There is no proof that Mohammed's ancestors, number 17 or number 21, ever claimed to be descendants from Ishmael. There's no written document before Mohammed that make such a claim. Even if such document were to have existed, still this ancestor would have no right to claim descendancy from a man who lived 2,000 years before him, without written documents in each generation to prove his case.
It is clear that the claim of Islam about Mohammed coming from Ishmael progeny is farther from the truth than if I claimed that I came from the line of Julius Cesar who lived 2,000 years before my time. Though I would claim that my 21st ancestor was from Julius Cesar, I have nothing to confirm my claim. Such a claim is impossible to verify by anyone living in our generation. That's why no one today, even in Rome itself, claims descendancy from Julius Cesar, nor did any Italian who lived 1,000 years ago dare to make such a claim. It's understood that even 1,000 years without any documented testimony renders the claim ridiculous.It was a common custom in Arabia at the time of Mohammed for many who claimed to be prophets to claim that they were descended from Biblical figures.
Such claim, if anyone would embrace it, would be considered as transgressing honesty and logic. Yet, there were those people in Arabia, specifically at the time of Mohammed, who knowingly held to the claim that they were descendents of Biblical figures. Men who claimed to be prophets often claimed to descend from known figures in history, or from people mentioned in the Bible. Umayya bin abi al-Salt, a maternal cousin of Mohammed, claimed to be a prophet. He said the Queen of Sheba, who visited Solomon, was his aunt.[xiii] He said this to establish that he was from the line of her brother. Also Tubb'a (the Yemeni leader who ruled between A.D. 410 and 435 and occupied Mecca) claimed to be a prophet and claimed that the Queen of Sheba was his aunt.[xiv] Throughout history we have had people like Umayya bin Abi al-Salt, who wanted to be prophets over their people. They made their claims because knew that many around them were naive and ignorant and wouldn't refute their claims.
Although false prophets in Arabia had the audacity to claim they were offspring from a man who lived 1,000 years before them, Mohammed claimed to descend from Ishmael who lived 2,700 years before him, yet without any historical written document. My heart goes out to our Muslims friends who continue to trust their eternal destiny to a claim which is against logic and history.Mohammed claimed to have ascended to heaven, met Abraham, and learned that he was a true copy of Abraham, so as to convince his followers that he was descended from Abraham.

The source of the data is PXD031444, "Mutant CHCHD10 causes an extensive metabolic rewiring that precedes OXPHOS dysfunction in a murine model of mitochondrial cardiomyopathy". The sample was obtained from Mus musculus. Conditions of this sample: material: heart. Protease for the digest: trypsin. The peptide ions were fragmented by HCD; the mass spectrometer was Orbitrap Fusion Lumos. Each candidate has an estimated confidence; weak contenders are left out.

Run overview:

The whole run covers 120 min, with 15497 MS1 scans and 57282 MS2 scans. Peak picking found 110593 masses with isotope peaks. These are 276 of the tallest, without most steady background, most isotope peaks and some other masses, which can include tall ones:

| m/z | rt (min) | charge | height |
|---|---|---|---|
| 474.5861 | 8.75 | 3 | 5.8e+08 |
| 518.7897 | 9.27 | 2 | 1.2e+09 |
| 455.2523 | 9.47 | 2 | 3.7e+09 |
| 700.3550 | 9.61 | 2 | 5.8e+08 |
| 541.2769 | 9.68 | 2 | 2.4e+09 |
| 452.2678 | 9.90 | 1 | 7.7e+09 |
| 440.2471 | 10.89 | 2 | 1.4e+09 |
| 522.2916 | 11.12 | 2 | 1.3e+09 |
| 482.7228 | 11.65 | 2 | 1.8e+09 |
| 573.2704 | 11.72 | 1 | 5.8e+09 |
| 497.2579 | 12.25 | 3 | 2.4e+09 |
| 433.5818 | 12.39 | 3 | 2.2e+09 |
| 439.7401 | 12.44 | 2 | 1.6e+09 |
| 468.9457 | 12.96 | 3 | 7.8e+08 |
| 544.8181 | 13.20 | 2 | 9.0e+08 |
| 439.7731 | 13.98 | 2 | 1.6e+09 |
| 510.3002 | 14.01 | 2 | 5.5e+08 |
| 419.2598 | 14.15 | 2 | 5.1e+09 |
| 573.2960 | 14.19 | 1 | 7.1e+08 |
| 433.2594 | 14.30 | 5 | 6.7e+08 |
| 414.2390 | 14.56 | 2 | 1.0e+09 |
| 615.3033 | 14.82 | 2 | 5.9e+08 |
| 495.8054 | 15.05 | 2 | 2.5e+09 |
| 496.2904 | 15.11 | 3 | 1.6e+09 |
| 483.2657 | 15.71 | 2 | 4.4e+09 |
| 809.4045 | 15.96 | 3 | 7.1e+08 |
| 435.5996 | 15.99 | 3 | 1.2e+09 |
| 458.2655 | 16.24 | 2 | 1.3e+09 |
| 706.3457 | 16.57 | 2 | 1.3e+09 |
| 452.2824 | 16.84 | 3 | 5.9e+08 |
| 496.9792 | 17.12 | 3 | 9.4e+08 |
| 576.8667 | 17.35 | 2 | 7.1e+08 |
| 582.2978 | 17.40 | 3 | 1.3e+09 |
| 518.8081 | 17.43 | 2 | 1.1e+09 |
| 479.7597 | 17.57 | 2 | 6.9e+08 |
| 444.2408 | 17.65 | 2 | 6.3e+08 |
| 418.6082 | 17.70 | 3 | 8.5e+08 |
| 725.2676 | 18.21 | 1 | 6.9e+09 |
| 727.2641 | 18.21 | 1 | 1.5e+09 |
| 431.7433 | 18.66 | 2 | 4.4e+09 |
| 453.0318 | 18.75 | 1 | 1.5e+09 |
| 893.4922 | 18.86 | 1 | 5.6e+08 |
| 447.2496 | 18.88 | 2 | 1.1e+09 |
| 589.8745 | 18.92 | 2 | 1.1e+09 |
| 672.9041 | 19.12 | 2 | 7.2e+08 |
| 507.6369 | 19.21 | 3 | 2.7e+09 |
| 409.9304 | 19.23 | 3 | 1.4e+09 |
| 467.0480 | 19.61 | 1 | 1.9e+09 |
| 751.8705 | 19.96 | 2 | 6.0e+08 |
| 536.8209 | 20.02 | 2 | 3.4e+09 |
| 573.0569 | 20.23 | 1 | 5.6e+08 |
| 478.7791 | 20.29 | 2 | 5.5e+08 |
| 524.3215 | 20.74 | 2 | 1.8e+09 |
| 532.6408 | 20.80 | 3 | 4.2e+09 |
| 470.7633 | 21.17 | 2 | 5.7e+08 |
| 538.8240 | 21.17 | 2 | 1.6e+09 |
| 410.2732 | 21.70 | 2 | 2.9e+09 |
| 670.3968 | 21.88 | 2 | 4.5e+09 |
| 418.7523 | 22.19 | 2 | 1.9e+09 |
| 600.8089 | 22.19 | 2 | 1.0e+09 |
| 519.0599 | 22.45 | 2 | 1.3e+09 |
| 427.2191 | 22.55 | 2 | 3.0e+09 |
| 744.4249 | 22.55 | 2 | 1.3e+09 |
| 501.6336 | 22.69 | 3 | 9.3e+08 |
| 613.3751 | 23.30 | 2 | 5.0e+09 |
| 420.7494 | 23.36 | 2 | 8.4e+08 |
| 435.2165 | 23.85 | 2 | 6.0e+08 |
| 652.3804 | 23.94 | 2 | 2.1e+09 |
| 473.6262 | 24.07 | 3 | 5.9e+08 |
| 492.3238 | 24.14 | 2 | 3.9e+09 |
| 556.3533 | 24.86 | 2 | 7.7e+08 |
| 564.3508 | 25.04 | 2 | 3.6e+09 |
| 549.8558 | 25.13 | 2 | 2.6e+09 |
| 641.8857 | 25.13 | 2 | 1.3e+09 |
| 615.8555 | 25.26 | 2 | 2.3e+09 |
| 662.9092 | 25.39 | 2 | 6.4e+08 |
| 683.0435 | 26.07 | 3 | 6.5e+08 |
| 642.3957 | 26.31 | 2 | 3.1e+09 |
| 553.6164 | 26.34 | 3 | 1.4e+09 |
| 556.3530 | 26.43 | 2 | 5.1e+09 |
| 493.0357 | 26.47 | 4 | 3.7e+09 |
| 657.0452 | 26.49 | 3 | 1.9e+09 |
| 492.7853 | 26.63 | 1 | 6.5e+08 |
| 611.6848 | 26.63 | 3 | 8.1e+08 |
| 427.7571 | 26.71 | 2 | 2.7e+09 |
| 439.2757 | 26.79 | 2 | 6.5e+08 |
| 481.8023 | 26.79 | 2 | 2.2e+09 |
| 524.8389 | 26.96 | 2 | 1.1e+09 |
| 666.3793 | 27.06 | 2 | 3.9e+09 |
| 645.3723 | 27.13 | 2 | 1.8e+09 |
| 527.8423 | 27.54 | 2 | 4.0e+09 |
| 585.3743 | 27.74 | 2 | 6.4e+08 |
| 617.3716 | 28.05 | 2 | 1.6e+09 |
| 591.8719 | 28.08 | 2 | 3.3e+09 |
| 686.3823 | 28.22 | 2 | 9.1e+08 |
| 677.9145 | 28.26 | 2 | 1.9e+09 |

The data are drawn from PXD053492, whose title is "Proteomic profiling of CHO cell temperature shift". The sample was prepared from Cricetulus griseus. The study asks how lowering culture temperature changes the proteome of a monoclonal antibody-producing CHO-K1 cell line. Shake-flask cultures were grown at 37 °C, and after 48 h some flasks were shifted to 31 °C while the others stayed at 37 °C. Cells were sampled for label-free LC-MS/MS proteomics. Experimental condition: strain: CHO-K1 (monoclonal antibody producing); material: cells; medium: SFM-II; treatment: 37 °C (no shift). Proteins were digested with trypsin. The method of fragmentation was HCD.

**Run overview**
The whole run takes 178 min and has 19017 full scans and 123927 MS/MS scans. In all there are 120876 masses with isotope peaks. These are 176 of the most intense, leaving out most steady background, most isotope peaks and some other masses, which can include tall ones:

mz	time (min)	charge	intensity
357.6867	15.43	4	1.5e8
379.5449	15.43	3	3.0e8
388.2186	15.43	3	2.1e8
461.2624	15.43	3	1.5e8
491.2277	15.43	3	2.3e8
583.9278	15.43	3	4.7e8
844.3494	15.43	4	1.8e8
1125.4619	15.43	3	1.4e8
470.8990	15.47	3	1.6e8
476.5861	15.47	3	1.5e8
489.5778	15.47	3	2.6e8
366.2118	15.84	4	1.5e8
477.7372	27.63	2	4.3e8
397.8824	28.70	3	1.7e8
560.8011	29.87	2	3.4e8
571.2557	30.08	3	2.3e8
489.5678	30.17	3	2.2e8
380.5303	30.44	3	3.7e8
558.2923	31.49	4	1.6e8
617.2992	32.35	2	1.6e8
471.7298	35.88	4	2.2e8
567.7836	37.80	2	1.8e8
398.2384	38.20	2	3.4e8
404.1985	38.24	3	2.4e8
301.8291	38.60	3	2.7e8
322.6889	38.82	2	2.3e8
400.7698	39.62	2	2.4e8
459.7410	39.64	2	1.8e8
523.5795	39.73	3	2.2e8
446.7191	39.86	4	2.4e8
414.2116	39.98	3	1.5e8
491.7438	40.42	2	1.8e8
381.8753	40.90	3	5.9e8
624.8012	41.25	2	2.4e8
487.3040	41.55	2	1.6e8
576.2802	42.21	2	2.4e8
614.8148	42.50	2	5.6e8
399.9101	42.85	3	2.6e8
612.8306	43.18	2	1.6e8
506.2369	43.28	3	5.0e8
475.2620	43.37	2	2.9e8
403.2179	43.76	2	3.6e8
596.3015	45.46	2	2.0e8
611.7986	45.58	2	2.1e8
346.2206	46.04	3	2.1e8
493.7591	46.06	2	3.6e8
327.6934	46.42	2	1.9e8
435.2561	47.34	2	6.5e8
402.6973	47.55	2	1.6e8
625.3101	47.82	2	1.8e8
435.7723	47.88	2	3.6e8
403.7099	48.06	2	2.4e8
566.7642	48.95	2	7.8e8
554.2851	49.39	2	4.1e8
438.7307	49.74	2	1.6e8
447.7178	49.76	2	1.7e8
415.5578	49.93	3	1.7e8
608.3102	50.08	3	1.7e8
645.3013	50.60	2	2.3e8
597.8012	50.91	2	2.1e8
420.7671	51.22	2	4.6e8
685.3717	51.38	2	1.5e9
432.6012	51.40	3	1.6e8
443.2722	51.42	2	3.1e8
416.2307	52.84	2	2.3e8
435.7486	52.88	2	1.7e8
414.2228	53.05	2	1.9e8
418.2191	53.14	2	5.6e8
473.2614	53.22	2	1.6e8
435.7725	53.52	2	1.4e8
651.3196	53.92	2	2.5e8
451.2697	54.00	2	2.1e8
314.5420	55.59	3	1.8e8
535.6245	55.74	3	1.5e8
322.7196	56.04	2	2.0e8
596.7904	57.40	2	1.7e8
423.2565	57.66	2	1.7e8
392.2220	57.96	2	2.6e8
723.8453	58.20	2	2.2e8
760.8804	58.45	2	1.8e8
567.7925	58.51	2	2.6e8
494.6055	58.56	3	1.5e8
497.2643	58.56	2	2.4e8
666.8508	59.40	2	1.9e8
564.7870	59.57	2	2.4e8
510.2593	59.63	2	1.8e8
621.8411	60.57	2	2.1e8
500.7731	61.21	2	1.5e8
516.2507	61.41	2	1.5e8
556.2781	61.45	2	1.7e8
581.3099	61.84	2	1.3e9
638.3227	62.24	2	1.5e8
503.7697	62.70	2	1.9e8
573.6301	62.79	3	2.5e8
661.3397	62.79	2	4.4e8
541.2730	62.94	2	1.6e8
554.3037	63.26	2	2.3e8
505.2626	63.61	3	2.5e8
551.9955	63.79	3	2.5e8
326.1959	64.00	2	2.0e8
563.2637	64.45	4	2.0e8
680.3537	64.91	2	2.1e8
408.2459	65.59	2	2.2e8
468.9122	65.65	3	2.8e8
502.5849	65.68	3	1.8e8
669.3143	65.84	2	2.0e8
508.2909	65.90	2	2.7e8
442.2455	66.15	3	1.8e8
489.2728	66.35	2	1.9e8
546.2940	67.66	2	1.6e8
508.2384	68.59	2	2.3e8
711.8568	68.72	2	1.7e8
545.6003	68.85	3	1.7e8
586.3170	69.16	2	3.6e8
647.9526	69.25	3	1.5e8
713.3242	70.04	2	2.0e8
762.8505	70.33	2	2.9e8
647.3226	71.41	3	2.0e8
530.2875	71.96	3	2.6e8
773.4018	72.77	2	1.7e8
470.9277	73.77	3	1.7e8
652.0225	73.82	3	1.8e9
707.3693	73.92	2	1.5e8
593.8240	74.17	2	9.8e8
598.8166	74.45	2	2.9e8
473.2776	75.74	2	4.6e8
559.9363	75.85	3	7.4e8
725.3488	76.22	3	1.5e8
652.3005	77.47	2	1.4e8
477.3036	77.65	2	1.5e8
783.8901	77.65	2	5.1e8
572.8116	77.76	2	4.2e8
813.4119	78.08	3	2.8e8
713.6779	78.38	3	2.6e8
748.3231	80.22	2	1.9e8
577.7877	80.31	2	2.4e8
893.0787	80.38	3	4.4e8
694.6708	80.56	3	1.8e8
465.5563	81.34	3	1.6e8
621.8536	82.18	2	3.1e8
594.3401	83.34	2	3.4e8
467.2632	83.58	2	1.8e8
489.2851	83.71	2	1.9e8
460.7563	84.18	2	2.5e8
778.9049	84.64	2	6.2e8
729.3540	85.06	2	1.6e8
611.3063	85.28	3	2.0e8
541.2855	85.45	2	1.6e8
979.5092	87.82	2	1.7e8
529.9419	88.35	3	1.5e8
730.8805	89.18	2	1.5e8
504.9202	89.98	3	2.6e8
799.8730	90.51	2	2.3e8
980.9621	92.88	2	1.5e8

We saw how Mohammed claimed that Ishmael was his ancestor. He claimed this, even though the time between Mohammed and Ishmael was about 2,700 years, and there were no written documents at any time to support this claim.
But there is more involved than supporting an unhistorical claim. Mohammed connected himself to Abraham by saying he was a physically-true copy of Abraham, because he had ascended to heaven where he encountered many Biblical figures - and among them was Abraham.
He also claimed that heaven has seven layers, copying the idea embraced by many religions and sects of his time, such as Gnosticism, Manicheism and Zoroastrianism. Gnostic literature makes man responsible for each of the sky's seven layers. Mohammed claimed the same. Mohammed placed Abraham in the sky's seventh layer,[xv] where he ruled over believers who did more works, and performed more religious rites, than the inhabitants of the lower layers.In order to persuade his followers that he was the offspring of Abraham, Mohammed claimed that he was a true copy of Abraham.
When his followers asked Mohammed what Abraham looked like, he told them that Abraham was a copy of Mohammed himself. He told them:
I did not see a man similar to him like your friend, nor is your friend likened to any person like him.[xvi] (By "friend," Mohammed meant himself.)
Al-Bukhari, the authoritative book of Mohammed's Hadith, quotes Mohammed as saying, "I am the most likened son to Abraham." [ xvii ] Mohammed wanted to persuade his followers that he was the offspring of Abraham, so he claimed that physically he was a copy of Abraham. Isaac did not dare to make such a claim, though he was Abraham's son, and his mother was Abraham's step sister. Neither did Jacob, or any of his descendents who were close to Abraham's time, claim that they were a physical copy of Abraham. How could a man who lived 2,700 years after Abraham make such claim?http://religionresearchinstitute.org/Mohammad/ishmael.htm